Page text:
Recognize the Risk of a Cyber Attack

It is imperative that law firms recognize the risk of a cyber attack and take appropriate actions to mitigate the chances of a data breach. There are numerous technology controls such as firewalls, intrusion detection and prevention systems, anti-virus, and sophisticated log aggregation and monitoring tools. While all of these are important and useful in their own right, it is the user that can play the most significant role in preventing or unwittingly facilitating a cyber attack. Users are more easily manipulated and coerced than firewalls and other technical measures, and must therefore be aware of the types of threats they are likely to encounter and trained on spotting issues and mitigating the successfulness of an attack.

Fishing for Sensitive Client Data

A technique known as spear phishing is one of the most common methods attackers use to gain unauthorized entry into an organization. In a spear phishing cyber attack, a very targeted email is sent to a specific party in hopes that the recipient will click a link within the email, opening a malicious attachment, or otherwise unintentionally degrade the security of the system enough to allow the attacker access. Spear phishing emails often contain seemingly personalized information, addressed to the correct recipient and perhaps referencing a past event the recipient spoke at or attended. Providing these types of details is an attempt to implicitly build trust with the recipient and detract from the true nefarious purpose of the message. In some cases, attacks like these can be blocked using technical controls. However, if not blocked by an email filter or other technical control, it is up to the recipient of the message to make the final determination on whether or not to complete the call-to-action urged in the email. This is where user awareness and training pay off. Users that are trained on spotting spear phishing attempts and other common scams can help a law firm prevent data breaches by blocking the initial effort of a cyber criminal.

Cyber Security is Essential for all Law Firms

Regardless of the security controls, policies, and procedures that a firm chooses to implement, it is clear that law firms are and will continue to be a target of cyber criminals. The recent charges filed against three Chinese citizens for allegedly hacking into law firms and leveraging confidential data to make millions off trades based on the stolen data is unlikely to be the only one of its kind. The valuable data held at law firms paints a target on the back of firms across the country. If your firm is lagging behind on its cyber security practices, now is the time to catch up. Protecting the information bestowed to firms by their clients extends well beyond the confines of the courtroom and into the digital realm of networks, data, and hackers looking to take advantage of vulnerable systems.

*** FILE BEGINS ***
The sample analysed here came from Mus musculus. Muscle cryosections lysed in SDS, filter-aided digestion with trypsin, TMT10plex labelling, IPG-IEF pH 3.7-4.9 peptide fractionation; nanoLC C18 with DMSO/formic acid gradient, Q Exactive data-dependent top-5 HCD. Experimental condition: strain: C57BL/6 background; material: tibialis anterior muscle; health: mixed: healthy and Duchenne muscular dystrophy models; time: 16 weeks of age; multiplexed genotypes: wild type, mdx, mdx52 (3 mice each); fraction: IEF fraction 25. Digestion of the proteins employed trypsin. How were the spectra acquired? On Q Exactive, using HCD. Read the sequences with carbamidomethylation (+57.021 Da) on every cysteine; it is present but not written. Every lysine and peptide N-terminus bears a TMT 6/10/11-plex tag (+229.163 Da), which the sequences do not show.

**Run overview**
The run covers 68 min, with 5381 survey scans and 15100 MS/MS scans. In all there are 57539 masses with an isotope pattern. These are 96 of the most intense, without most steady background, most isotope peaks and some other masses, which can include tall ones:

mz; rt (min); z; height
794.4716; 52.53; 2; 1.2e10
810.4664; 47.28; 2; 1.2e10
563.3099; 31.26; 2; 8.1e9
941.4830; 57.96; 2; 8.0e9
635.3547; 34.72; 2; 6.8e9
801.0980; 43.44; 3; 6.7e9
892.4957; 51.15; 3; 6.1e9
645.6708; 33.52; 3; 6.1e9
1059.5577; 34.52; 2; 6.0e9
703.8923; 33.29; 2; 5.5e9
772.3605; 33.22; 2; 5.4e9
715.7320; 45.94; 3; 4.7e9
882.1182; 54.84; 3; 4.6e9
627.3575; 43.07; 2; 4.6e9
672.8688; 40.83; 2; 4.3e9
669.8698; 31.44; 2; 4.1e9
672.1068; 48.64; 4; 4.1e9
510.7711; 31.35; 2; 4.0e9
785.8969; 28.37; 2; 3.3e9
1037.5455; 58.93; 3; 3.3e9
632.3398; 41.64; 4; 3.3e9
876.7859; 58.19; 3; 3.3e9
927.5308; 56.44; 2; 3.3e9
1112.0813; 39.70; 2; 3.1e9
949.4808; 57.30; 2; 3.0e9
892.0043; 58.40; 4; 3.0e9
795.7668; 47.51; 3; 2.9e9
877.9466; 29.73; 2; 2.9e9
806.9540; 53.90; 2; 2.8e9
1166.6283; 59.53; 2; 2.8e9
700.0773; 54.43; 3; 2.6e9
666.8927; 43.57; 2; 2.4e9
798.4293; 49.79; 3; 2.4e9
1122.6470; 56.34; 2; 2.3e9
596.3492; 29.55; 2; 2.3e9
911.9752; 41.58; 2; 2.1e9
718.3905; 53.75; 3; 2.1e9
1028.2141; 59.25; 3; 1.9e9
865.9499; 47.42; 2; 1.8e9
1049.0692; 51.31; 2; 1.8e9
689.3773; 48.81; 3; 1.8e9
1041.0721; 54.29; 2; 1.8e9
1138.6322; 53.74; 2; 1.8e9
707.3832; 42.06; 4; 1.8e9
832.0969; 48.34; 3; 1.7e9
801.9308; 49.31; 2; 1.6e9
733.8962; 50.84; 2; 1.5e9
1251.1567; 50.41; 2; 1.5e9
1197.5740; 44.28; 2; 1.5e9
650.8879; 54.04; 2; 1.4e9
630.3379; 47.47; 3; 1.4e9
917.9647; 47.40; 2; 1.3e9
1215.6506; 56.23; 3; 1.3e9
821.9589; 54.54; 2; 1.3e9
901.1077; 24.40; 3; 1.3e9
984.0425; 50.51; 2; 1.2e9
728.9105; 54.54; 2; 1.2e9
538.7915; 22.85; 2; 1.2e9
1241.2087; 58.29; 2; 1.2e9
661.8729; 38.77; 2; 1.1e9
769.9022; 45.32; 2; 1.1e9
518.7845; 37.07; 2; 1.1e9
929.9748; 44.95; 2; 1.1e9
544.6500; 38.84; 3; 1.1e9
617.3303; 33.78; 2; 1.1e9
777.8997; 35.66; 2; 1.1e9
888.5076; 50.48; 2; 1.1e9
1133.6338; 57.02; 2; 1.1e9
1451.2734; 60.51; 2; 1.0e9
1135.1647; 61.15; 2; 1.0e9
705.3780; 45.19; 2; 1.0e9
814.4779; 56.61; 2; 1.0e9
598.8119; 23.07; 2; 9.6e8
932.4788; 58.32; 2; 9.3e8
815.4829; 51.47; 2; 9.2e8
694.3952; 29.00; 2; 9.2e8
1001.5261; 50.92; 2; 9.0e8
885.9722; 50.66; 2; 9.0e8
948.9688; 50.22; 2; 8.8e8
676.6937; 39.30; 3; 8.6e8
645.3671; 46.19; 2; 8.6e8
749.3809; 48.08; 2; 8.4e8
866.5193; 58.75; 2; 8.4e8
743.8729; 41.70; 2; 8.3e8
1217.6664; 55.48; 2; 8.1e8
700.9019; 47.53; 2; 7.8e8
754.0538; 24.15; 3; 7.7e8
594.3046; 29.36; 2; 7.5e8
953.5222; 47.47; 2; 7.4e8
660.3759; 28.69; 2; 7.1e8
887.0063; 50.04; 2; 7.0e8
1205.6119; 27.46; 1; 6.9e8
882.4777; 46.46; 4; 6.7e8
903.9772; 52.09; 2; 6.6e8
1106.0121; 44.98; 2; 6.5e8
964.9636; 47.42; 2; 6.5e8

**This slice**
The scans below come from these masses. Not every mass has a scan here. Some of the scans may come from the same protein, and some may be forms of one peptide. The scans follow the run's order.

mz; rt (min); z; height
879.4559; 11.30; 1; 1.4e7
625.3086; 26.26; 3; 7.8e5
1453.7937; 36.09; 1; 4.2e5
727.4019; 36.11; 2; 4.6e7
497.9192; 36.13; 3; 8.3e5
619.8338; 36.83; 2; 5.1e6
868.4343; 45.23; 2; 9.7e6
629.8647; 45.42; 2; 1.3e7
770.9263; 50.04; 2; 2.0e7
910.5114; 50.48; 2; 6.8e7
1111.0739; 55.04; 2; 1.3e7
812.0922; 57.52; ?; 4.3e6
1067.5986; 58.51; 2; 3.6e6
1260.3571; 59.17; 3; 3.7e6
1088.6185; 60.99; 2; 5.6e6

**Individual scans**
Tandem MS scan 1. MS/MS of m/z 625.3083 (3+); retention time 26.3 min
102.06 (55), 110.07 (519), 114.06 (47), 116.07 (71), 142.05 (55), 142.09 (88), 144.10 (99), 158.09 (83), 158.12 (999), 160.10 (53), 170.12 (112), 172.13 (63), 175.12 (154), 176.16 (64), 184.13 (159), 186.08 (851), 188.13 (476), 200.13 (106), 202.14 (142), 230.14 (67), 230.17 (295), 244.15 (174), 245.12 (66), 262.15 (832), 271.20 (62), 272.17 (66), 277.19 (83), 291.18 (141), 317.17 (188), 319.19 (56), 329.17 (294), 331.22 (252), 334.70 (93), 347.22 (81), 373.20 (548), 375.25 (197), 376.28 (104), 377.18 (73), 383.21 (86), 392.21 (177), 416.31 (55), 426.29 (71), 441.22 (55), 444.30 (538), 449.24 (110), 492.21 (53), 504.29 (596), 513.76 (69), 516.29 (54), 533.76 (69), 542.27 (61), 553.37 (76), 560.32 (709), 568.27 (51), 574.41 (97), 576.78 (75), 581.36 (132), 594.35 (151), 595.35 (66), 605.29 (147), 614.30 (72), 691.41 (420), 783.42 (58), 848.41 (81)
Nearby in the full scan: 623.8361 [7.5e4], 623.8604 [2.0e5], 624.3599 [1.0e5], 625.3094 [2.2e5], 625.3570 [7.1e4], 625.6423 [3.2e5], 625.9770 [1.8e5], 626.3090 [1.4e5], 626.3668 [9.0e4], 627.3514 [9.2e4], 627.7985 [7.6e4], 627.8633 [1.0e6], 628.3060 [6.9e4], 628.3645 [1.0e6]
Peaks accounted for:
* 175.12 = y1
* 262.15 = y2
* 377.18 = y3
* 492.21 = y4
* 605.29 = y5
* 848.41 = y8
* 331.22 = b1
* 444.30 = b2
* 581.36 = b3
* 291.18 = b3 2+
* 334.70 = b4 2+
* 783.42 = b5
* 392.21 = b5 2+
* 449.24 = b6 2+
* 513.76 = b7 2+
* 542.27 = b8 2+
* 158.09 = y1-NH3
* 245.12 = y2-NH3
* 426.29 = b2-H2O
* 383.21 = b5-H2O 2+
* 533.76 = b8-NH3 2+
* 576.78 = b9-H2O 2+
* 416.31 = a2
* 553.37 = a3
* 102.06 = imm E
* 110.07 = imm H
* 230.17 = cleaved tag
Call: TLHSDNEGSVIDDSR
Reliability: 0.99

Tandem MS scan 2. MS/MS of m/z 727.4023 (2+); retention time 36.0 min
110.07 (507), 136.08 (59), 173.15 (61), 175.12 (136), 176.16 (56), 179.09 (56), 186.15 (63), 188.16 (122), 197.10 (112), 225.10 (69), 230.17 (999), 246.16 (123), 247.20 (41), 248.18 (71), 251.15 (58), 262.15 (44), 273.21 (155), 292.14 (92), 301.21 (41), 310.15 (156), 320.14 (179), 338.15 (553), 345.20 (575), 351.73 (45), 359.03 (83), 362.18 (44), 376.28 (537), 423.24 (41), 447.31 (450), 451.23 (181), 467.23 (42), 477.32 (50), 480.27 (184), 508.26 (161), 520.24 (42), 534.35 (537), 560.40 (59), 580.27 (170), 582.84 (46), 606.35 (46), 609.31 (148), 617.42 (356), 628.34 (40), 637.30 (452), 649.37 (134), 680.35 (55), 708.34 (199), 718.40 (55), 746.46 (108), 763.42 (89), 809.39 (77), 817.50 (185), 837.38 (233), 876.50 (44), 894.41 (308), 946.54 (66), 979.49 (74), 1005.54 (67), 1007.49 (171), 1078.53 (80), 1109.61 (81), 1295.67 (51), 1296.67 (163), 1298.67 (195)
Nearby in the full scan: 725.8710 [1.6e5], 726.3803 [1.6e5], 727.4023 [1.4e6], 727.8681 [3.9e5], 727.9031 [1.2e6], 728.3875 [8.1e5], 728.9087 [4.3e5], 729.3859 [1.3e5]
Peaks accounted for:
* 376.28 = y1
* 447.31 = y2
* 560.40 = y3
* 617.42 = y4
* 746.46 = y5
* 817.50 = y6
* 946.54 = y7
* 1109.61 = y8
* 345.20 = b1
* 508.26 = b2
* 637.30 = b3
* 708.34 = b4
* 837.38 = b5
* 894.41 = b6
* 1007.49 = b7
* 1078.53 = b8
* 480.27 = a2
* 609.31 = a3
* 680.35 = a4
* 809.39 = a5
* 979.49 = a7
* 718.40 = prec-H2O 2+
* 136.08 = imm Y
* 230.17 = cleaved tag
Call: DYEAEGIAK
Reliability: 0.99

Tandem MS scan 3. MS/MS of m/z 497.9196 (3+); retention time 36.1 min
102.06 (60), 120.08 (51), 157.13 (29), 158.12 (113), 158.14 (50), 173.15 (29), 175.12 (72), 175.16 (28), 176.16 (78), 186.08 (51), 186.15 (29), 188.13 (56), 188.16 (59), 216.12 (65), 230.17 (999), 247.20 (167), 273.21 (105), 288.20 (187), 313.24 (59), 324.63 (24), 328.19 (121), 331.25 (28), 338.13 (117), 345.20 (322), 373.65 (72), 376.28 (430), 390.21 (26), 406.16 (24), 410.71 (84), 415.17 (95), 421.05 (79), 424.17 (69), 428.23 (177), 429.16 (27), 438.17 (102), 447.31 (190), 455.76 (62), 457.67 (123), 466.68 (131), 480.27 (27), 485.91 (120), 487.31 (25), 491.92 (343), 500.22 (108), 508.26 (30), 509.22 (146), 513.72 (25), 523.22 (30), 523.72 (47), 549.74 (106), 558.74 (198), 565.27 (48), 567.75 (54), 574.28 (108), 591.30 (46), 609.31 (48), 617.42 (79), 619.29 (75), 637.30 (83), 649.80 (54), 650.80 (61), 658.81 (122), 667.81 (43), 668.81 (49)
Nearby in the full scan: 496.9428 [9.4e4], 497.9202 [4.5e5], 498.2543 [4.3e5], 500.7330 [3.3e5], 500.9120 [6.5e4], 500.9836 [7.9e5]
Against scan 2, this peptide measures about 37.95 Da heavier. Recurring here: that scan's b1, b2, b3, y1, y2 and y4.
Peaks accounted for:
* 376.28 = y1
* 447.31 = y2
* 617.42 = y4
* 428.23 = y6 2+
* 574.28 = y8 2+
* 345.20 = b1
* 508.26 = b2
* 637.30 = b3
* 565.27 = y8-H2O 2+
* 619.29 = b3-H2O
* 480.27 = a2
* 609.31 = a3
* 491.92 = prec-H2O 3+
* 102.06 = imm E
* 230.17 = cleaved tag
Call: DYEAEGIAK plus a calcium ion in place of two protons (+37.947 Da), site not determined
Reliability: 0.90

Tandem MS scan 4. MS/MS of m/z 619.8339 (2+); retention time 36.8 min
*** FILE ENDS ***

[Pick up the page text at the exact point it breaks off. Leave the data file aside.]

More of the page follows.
Jason Hale is a Digital Forensic Examiner at One Source Discovery who specializes in incident response. Jason has a Master’s degree in Digital Forensics and holds the Certified Computer Examiner (CCE) designation from the International Society of Forensic Computer Examiners and the GIAC Certified Forensic Analyst (GCFA) designation from the Global Information Assurance Certification.

Ryan Ferreira testifies about call detail records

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Digital Forensics Expert, Ryan Ferreira, MSc, CCE explains Call Detail Records. Call Detail Records are often used when there is an allegation related to an individual being at a location at a particular time.